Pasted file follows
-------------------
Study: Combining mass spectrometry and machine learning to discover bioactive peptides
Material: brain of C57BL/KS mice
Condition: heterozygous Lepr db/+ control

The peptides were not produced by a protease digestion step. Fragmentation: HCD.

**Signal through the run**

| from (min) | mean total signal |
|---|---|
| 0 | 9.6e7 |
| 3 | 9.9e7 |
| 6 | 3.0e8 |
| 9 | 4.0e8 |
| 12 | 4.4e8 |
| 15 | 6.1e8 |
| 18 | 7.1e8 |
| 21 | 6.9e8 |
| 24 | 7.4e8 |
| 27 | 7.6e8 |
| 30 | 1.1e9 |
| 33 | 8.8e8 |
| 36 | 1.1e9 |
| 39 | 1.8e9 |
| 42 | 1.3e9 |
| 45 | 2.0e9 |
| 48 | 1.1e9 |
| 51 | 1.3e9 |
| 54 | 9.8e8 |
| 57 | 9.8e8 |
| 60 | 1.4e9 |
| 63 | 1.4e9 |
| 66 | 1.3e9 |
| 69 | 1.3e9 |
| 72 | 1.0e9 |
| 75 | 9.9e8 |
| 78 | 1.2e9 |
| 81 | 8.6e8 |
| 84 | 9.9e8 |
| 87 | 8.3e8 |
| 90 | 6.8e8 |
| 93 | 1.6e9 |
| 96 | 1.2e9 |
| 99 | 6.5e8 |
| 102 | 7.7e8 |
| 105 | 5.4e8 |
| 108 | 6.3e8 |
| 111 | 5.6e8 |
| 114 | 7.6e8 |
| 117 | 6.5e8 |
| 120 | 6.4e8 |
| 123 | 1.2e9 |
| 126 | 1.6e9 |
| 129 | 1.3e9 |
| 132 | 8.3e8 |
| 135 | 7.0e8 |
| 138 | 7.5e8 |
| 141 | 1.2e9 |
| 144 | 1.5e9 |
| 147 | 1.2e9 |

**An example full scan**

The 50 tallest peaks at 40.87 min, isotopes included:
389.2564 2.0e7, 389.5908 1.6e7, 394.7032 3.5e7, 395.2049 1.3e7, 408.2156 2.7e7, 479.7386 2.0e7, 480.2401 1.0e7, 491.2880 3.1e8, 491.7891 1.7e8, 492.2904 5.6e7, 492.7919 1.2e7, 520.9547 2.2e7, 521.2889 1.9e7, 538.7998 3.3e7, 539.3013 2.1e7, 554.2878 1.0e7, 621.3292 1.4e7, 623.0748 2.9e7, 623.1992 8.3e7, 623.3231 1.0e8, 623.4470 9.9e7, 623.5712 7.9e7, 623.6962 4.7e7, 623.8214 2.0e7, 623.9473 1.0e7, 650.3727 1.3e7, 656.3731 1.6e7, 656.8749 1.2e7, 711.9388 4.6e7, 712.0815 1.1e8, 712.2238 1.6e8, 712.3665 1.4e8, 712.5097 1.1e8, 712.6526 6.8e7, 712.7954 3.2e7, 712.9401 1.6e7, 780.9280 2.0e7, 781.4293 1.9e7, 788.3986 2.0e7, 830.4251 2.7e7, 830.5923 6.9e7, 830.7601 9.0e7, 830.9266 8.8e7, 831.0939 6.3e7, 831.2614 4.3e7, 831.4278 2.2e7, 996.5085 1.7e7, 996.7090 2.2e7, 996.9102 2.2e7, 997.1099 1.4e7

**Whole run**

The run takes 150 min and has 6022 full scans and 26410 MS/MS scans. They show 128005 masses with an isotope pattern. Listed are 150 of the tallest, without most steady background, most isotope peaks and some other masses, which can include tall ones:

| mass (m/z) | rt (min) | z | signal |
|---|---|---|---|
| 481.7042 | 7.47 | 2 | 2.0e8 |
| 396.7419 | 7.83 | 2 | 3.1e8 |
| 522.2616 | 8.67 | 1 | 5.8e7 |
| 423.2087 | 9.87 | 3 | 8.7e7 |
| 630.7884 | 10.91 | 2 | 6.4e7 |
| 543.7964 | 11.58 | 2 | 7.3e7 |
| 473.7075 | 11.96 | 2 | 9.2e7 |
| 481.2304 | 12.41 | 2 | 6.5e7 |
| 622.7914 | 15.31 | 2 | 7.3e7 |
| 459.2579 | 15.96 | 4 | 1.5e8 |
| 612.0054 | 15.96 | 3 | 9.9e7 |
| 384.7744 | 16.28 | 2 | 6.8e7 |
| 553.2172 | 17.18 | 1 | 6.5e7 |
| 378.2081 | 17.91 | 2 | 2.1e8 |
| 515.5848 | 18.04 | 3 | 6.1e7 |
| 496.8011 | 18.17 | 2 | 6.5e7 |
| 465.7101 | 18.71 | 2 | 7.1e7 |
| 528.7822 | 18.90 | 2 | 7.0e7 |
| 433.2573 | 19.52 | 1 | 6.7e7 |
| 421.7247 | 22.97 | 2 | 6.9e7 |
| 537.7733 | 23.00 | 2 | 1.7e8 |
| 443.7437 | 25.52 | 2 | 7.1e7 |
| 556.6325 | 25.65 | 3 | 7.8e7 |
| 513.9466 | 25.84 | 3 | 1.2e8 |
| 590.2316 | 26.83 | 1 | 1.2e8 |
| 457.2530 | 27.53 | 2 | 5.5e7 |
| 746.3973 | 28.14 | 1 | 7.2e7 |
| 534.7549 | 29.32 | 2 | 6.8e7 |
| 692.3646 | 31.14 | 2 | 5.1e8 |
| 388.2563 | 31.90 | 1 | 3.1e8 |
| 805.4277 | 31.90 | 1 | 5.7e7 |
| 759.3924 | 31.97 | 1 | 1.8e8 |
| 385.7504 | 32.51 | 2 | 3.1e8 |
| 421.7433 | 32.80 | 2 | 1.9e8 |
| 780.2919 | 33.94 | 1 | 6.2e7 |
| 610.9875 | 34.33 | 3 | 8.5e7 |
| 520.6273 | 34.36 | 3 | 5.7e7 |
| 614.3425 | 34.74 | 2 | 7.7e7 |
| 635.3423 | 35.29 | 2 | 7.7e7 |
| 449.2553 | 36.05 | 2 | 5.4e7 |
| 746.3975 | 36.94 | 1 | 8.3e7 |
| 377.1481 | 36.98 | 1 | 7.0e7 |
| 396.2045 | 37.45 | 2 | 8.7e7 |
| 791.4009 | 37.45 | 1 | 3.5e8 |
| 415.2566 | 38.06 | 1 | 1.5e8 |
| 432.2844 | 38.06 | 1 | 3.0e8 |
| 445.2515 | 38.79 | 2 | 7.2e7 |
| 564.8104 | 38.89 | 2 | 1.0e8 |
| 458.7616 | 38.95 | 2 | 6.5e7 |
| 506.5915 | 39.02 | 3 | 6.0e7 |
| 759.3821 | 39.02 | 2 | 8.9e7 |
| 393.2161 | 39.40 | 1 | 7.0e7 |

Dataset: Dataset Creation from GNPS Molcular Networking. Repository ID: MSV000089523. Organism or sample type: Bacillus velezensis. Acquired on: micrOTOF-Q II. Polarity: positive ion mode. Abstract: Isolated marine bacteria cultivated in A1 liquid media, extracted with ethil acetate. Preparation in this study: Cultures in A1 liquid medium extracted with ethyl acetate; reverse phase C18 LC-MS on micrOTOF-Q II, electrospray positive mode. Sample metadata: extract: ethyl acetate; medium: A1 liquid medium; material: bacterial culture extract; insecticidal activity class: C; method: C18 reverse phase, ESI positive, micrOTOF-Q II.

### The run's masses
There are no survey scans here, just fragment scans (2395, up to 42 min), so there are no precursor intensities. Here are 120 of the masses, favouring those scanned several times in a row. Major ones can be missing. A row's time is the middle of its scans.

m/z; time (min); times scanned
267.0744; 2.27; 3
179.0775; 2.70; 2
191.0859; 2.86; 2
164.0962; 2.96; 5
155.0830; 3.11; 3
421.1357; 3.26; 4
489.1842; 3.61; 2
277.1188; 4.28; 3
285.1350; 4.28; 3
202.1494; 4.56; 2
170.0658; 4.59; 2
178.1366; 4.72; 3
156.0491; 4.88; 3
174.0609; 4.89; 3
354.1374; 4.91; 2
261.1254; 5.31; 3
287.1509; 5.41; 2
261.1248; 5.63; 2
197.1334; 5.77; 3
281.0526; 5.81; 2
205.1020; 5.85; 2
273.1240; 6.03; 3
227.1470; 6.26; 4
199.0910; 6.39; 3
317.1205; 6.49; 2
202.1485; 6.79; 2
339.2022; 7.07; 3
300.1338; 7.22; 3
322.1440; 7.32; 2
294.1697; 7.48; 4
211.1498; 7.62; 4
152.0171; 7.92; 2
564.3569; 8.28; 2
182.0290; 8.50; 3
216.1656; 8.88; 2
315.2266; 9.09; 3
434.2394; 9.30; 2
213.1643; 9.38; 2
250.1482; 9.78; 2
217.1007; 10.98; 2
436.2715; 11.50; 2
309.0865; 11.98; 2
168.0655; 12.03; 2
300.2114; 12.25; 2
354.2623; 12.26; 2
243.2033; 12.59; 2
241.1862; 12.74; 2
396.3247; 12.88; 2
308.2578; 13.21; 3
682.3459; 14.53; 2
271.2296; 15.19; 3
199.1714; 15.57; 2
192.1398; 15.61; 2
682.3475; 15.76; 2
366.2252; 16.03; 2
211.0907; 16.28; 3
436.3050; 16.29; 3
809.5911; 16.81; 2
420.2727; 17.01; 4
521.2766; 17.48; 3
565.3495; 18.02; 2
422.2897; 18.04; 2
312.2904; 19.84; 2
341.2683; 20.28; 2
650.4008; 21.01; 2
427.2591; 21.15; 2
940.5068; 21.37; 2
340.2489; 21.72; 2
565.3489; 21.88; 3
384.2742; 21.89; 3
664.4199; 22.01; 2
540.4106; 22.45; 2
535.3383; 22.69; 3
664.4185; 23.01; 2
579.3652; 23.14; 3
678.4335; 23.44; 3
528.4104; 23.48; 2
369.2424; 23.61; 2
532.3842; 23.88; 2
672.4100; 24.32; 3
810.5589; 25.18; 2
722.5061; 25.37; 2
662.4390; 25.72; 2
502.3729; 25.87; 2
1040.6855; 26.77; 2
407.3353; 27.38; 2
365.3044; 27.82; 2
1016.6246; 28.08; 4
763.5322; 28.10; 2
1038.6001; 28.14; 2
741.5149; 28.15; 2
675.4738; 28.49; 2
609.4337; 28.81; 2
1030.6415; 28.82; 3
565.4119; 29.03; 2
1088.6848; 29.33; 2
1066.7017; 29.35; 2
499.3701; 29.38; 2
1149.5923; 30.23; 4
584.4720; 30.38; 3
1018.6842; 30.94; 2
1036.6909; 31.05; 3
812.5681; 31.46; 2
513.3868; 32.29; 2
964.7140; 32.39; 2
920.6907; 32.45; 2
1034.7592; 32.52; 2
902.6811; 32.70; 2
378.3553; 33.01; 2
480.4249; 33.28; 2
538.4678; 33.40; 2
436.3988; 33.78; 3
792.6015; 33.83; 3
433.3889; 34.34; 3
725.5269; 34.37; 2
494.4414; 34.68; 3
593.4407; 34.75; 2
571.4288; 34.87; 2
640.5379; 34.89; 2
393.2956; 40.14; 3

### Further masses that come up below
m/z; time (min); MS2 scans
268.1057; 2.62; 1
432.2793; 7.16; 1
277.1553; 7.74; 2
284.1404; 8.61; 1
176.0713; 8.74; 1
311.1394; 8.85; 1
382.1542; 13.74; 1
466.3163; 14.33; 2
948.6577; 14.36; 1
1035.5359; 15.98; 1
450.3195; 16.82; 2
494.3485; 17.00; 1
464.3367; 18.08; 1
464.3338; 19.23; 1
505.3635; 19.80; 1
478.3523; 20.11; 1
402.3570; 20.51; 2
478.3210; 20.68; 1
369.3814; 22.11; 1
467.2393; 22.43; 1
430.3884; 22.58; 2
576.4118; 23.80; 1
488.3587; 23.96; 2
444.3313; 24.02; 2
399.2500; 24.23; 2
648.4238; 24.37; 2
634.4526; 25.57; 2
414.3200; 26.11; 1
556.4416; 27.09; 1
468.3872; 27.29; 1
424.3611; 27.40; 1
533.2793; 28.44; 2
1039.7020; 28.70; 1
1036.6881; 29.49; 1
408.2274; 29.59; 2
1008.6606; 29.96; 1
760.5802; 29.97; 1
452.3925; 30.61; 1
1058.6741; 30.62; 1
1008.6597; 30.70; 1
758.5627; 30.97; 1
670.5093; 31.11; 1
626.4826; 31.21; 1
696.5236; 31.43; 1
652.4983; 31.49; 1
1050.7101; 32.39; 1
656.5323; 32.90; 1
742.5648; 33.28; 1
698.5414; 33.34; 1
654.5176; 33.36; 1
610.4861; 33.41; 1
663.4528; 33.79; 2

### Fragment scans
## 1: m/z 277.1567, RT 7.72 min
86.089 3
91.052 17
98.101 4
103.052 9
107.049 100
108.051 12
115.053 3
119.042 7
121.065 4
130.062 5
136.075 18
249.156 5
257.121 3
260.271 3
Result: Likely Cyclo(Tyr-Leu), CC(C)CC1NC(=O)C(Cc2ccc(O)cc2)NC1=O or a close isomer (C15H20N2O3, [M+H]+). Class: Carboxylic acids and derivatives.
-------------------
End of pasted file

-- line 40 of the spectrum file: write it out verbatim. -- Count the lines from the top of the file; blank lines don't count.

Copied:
| 96 | 1.2e9 |